Finally the 308 scores!

Discussion in 'Varmint Hunting' started by liltank, Apr 22, 2010.

  1. liltank

    liltank Well-Known Member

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    Yesterday we hit a new field that we have never been on. The farmer said there were g-hogs in it and he wanted them dead. We set there for quite some time before we saw any movement. My cousin found one right at 198 (via Swaro LRF). He let loose with his shoulder cannon (338 Lapua) and just shot over it. I was lined up with the 308 but as soon as he missed the little booger disappeared into his hole before I could squeeze.

    We set there for another 30 minutes or so and he says, "there goes one!" He came from out of a fence row behind us at around 150 yrds. We couldn't shoot that way due to a home in the line of sight, so we really didn't pay attention to it much. The g-hog scurried toward another fence row running parallel to our position posing a safe shot. I set my scope to 200yrds just so I wouldn't have to do it if I had a shot. I clicked off a full MOA and settled in. I forgot my hearing protection so it was a little loud, but I got to hear something that I have never heard or payed attention too before when shooting game. I let loose.... Bang.... Thwop! The the thwop was what I've never payed attention to before. At the shot I lost sight because of the muzzle jump. Asked my cousin if it was a hit. He said he missed the shot, but saw him thrashing around in the brush.

    Upon investigation the 168 A-max did its job. It entered low in the sternum area and blew its chest wide open. Pink blood and internals everywhere. I took out the lungs and the heart with authority. It was a day of firsts. It was the first confirmed kill of the season at 165 yards, first blood for that rifle, and finally got to see the 168 A-max perform. The rifle is a Winchester 670 LA with a Military surplus 18" 1:10 twist barrel. It has a 1" contour and was a blank intended for a 30 carbine. Load is a 168 A-max, 48.0grns of RL17 and Federal 215 primer at an avg of 2580fps. The reason I said confirmed kill is due to a shot that has me perplexed.

    I had shot at a g-hog at 975yards. I saw dust and it rolled around and thrashed like it was hit. At one point it just laid still. It then rolled over and started walking back to the wood line. I was pretty sure I saw blood glistening in the sun light as it ran after a 3rd shot to kill it, but when looking for blood in the field I didn't see anything. I think it took one to the guts or caught shrapnel from the shot dropping short and wounded him. Wish I could confirm the hit because it would be my longest to date. That was shot at by my 300WSM with 208 A-max.

    Tank
     
    Last edited: Apr 22, 2010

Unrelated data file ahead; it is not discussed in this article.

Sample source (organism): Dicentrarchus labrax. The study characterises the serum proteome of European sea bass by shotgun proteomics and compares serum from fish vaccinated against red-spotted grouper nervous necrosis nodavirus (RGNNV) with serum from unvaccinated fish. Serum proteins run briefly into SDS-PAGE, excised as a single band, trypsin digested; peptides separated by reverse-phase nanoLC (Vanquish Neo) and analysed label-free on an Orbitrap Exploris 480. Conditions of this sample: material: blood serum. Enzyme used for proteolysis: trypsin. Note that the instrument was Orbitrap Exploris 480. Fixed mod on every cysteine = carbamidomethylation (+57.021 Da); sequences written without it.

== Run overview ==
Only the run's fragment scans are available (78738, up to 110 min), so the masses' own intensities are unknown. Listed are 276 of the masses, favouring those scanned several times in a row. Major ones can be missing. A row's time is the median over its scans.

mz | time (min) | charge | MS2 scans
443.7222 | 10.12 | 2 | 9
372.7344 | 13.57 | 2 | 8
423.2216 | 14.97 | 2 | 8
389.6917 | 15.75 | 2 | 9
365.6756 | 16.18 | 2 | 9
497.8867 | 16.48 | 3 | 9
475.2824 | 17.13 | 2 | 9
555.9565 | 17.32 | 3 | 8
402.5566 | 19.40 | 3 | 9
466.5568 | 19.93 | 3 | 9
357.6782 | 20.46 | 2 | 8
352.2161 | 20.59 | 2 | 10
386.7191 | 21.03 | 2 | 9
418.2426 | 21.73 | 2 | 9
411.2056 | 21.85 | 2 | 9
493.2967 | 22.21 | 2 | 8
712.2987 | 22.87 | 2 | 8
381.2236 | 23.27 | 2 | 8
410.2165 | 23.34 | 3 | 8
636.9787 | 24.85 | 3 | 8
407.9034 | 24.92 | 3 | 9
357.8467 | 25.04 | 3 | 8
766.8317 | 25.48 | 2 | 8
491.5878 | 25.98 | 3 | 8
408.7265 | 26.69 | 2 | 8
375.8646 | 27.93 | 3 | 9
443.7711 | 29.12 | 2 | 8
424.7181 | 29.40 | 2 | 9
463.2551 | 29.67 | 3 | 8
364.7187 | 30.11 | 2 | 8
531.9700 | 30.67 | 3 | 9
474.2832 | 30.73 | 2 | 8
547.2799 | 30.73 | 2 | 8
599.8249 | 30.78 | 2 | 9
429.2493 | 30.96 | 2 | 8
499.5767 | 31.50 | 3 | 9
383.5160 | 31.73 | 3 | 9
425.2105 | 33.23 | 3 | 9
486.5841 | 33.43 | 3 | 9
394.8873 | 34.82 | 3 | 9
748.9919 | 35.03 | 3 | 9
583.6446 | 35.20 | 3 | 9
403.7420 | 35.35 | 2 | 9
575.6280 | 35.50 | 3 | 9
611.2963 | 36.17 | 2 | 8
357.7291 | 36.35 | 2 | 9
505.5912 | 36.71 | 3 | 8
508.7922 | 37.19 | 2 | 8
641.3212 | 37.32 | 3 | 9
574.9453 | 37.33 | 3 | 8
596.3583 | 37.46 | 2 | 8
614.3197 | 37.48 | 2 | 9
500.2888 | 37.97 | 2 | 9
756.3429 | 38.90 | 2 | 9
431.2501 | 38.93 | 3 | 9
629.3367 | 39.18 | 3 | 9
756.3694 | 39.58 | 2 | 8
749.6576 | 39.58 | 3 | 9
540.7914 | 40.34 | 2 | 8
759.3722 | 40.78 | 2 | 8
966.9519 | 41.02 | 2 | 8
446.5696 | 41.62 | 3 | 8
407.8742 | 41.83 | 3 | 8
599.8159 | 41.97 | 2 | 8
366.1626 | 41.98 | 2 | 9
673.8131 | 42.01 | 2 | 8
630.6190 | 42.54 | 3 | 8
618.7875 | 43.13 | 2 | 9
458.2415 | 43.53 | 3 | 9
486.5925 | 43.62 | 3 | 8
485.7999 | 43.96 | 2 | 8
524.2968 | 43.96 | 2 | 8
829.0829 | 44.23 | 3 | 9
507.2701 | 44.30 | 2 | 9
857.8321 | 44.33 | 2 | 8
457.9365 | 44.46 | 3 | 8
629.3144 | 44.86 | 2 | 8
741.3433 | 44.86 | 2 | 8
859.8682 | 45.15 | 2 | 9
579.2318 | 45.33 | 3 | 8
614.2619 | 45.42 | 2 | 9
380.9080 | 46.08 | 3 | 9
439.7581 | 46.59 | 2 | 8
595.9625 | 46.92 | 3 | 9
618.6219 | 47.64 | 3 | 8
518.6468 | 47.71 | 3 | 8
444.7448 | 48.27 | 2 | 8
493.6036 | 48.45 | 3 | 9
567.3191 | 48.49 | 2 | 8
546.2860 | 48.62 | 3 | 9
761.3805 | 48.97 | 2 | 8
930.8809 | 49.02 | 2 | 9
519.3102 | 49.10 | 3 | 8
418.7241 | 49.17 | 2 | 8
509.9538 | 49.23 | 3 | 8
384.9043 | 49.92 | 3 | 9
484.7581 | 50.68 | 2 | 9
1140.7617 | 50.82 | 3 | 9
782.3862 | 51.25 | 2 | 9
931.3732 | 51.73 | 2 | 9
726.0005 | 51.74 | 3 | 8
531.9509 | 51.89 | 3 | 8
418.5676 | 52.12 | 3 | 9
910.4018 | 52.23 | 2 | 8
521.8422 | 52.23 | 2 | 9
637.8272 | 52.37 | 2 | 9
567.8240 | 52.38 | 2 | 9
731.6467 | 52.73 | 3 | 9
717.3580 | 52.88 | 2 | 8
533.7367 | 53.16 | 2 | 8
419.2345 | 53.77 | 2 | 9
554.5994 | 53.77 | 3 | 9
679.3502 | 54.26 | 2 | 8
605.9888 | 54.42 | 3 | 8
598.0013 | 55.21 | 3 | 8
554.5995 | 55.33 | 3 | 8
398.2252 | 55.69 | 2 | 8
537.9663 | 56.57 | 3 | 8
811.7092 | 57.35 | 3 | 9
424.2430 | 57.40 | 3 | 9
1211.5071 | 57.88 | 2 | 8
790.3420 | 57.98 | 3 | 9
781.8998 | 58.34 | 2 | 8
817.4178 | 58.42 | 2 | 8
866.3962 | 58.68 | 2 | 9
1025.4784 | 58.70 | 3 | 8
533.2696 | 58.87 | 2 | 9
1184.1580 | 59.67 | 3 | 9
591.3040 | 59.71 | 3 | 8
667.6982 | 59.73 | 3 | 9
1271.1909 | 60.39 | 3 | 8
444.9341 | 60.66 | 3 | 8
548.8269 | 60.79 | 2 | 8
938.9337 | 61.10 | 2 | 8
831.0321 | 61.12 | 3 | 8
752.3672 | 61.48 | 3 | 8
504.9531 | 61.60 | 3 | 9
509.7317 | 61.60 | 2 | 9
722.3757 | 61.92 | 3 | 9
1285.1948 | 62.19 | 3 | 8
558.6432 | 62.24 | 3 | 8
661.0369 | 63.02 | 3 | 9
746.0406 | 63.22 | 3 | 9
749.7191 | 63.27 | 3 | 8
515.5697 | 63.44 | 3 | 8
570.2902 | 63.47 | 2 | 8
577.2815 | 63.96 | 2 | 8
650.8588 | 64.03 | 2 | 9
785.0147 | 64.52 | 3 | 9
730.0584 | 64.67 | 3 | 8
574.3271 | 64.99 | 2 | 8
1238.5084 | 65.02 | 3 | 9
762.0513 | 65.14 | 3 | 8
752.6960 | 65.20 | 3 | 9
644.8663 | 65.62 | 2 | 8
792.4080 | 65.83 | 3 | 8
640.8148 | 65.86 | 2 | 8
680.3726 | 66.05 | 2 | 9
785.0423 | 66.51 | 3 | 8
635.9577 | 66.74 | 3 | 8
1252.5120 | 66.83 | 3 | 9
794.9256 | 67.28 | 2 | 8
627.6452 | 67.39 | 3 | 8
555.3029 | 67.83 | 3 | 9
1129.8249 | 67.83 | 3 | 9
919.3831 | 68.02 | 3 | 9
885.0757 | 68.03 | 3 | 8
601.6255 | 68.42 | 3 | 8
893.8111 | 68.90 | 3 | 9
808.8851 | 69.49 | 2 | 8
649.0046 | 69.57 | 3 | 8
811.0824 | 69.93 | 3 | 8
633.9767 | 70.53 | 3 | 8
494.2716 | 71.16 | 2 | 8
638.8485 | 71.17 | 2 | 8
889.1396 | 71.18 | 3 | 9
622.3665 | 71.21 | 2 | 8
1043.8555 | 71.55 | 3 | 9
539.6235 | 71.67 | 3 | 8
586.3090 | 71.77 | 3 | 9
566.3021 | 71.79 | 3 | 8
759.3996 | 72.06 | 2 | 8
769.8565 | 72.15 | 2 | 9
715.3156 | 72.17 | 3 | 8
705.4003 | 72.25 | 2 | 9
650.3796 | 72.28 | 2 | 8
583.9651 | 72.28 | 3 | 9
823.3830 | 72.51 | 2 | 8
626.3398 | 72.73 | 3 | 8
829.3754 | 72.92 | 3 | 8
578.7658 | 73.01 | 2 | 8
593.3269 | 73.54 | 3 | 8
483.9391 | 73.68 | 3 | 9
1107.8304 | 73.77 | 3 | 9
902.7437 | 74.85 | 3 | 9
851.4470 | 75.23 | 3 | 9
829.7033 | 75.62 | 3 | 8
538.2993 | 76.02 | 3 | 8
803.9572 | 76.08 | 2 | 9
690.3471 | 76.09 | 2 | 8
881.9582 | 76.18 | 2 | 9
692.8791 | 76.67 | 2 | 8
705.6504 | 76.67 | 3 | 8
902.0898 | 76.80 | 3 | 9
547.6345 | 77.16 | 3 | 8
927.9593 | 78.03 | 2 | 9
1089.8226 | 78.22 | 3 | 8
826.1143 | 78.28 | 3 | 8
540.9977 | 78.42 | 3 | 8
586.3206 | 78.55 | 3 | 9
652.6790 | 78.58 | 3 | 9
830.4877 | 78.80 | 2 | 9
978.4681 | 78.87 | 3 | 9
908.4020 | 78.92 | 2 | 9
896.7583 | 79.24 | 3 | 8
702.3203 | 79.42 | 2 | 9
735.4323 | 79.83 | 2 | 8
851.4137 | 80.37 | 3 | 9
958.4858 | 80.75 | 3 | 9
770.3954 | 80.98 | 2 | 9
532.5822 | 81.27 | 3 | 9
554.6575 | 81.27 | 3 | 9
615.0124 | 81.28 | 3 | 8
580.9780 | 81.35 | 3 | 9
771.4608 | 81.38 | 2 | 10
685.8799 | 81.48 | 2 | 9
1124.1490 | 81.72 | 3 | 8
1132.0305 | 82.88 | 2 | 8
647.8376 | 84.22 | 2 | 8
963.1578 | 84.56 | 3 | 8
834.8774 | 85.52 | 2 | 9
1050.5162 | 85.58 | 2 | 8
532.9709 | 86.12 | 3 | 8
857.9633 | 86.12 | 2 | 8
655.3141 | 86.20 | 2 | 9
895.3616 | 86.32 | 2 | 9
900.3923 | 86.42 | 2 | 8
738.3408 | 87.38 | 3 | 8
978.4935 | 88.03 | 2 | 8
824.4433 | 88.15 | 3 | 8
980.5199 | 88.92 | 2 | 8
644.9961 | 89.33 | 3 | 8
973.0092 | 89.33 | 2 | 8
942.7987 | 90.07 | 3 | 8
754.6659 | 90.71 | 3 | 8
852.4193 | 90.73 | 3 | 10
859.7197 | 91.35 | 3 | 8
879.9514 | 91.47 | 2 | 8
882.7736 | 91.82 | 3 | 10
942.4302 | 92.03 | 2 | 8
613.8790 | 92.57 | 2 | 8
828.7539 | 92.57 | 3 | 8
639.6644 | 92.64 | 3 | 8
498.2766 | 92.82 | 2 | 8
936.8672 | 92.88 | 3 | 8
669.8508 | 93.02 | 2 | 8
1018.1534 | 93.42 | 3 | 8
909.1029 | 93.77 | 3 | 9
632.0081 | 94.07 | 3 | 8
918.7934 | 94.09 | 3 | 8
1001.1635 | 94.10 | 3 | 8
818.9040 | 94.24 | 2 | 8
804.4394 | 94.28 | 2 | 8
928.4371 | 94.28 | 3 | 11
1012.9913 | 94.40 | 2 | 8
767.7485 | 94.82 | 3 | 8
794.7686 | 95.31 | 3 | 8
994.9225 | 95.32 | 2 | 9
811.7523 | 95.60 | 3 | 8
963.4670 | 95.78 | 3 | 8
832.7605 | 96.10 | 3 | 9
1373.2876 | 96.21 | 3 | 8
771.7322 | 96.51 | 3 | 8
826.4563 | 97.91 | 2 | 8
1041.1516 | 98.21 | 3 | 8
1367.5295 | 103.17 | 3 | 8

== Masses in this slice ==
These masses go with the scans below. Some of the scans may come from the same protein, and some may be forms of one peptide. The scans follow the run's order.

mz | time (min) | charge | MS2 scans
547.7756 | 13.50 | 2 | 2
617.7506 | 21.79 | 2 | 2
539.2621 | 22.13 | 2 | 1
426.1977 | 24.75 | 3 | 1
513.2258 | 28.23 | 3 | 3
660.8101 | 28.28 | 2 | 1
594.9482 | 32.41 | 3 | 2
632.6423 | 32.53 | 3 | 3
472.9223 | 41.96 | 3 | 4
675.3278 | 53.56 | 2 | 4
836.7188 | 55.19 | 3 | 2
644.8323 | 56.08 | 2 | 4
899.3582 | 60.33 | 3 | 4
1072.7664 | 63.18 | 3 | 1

2. Guy M

    Guy M Well-Known Member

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    Congrats! Sounds good!

    At modest ranges, under 300 yards, I really like the results I get from my .308 with lighter varmint bullets. Have seen excellent accuracy and dramatic blow-ups with 110 & 130 gr hollow point varmint bullets. There's really no doubt when the bullet connects. Chucks get chunked.

    Regards, Guy
     

  3. liltank

    liltank Well-Known Member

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    I have some 110 v-max that should do the trick if I ever feel like using them again.

    Tank
     
  4. Guy M

    Guy M Well-Known Member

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    Oh yeah... They'll do the trick!
     
  5. MikeMurf0505

    MikeMurf0505 Well-Known Member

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    Congrats on the first blooding of your gun, thats a good feeling.
    I can tell you from personal experience, I have seen a check take a 70 grain hollow point from a Rem. 6MM right through the liver (I know this because there were actual PIECES of his liver still in the path he was shot on), and roll over to run back into his hole.
    That happened last year in NY when I went there chuck hunting with my pal Buddy.
    He shoots a 6MM model 700 BDL and rarely misses.

    I have every intention of besting him at 600 yards with my 25-06 using a speer 87 grain TNT projectile I have dialed in out to 600.
     
  6. loaders_loft

    loaders_loft Well-Known Member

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    that THWOP is something every hunter should listen for whenever shooting at game. It signifies the difference between a hit that must be followed up by searching for game, vs a clean miss that must be followed up by an adjustment and another shot...

    Plus, its a really satisfying sound...gun)
     
  7. MikeMurf0505

    MikeMurf0505 Well-Known Member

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    Very true. When I used to chuck alot I could hear that, and it confirmed my hit even when I was in the scope blackout period.
    Like a bat hitting a wet tree.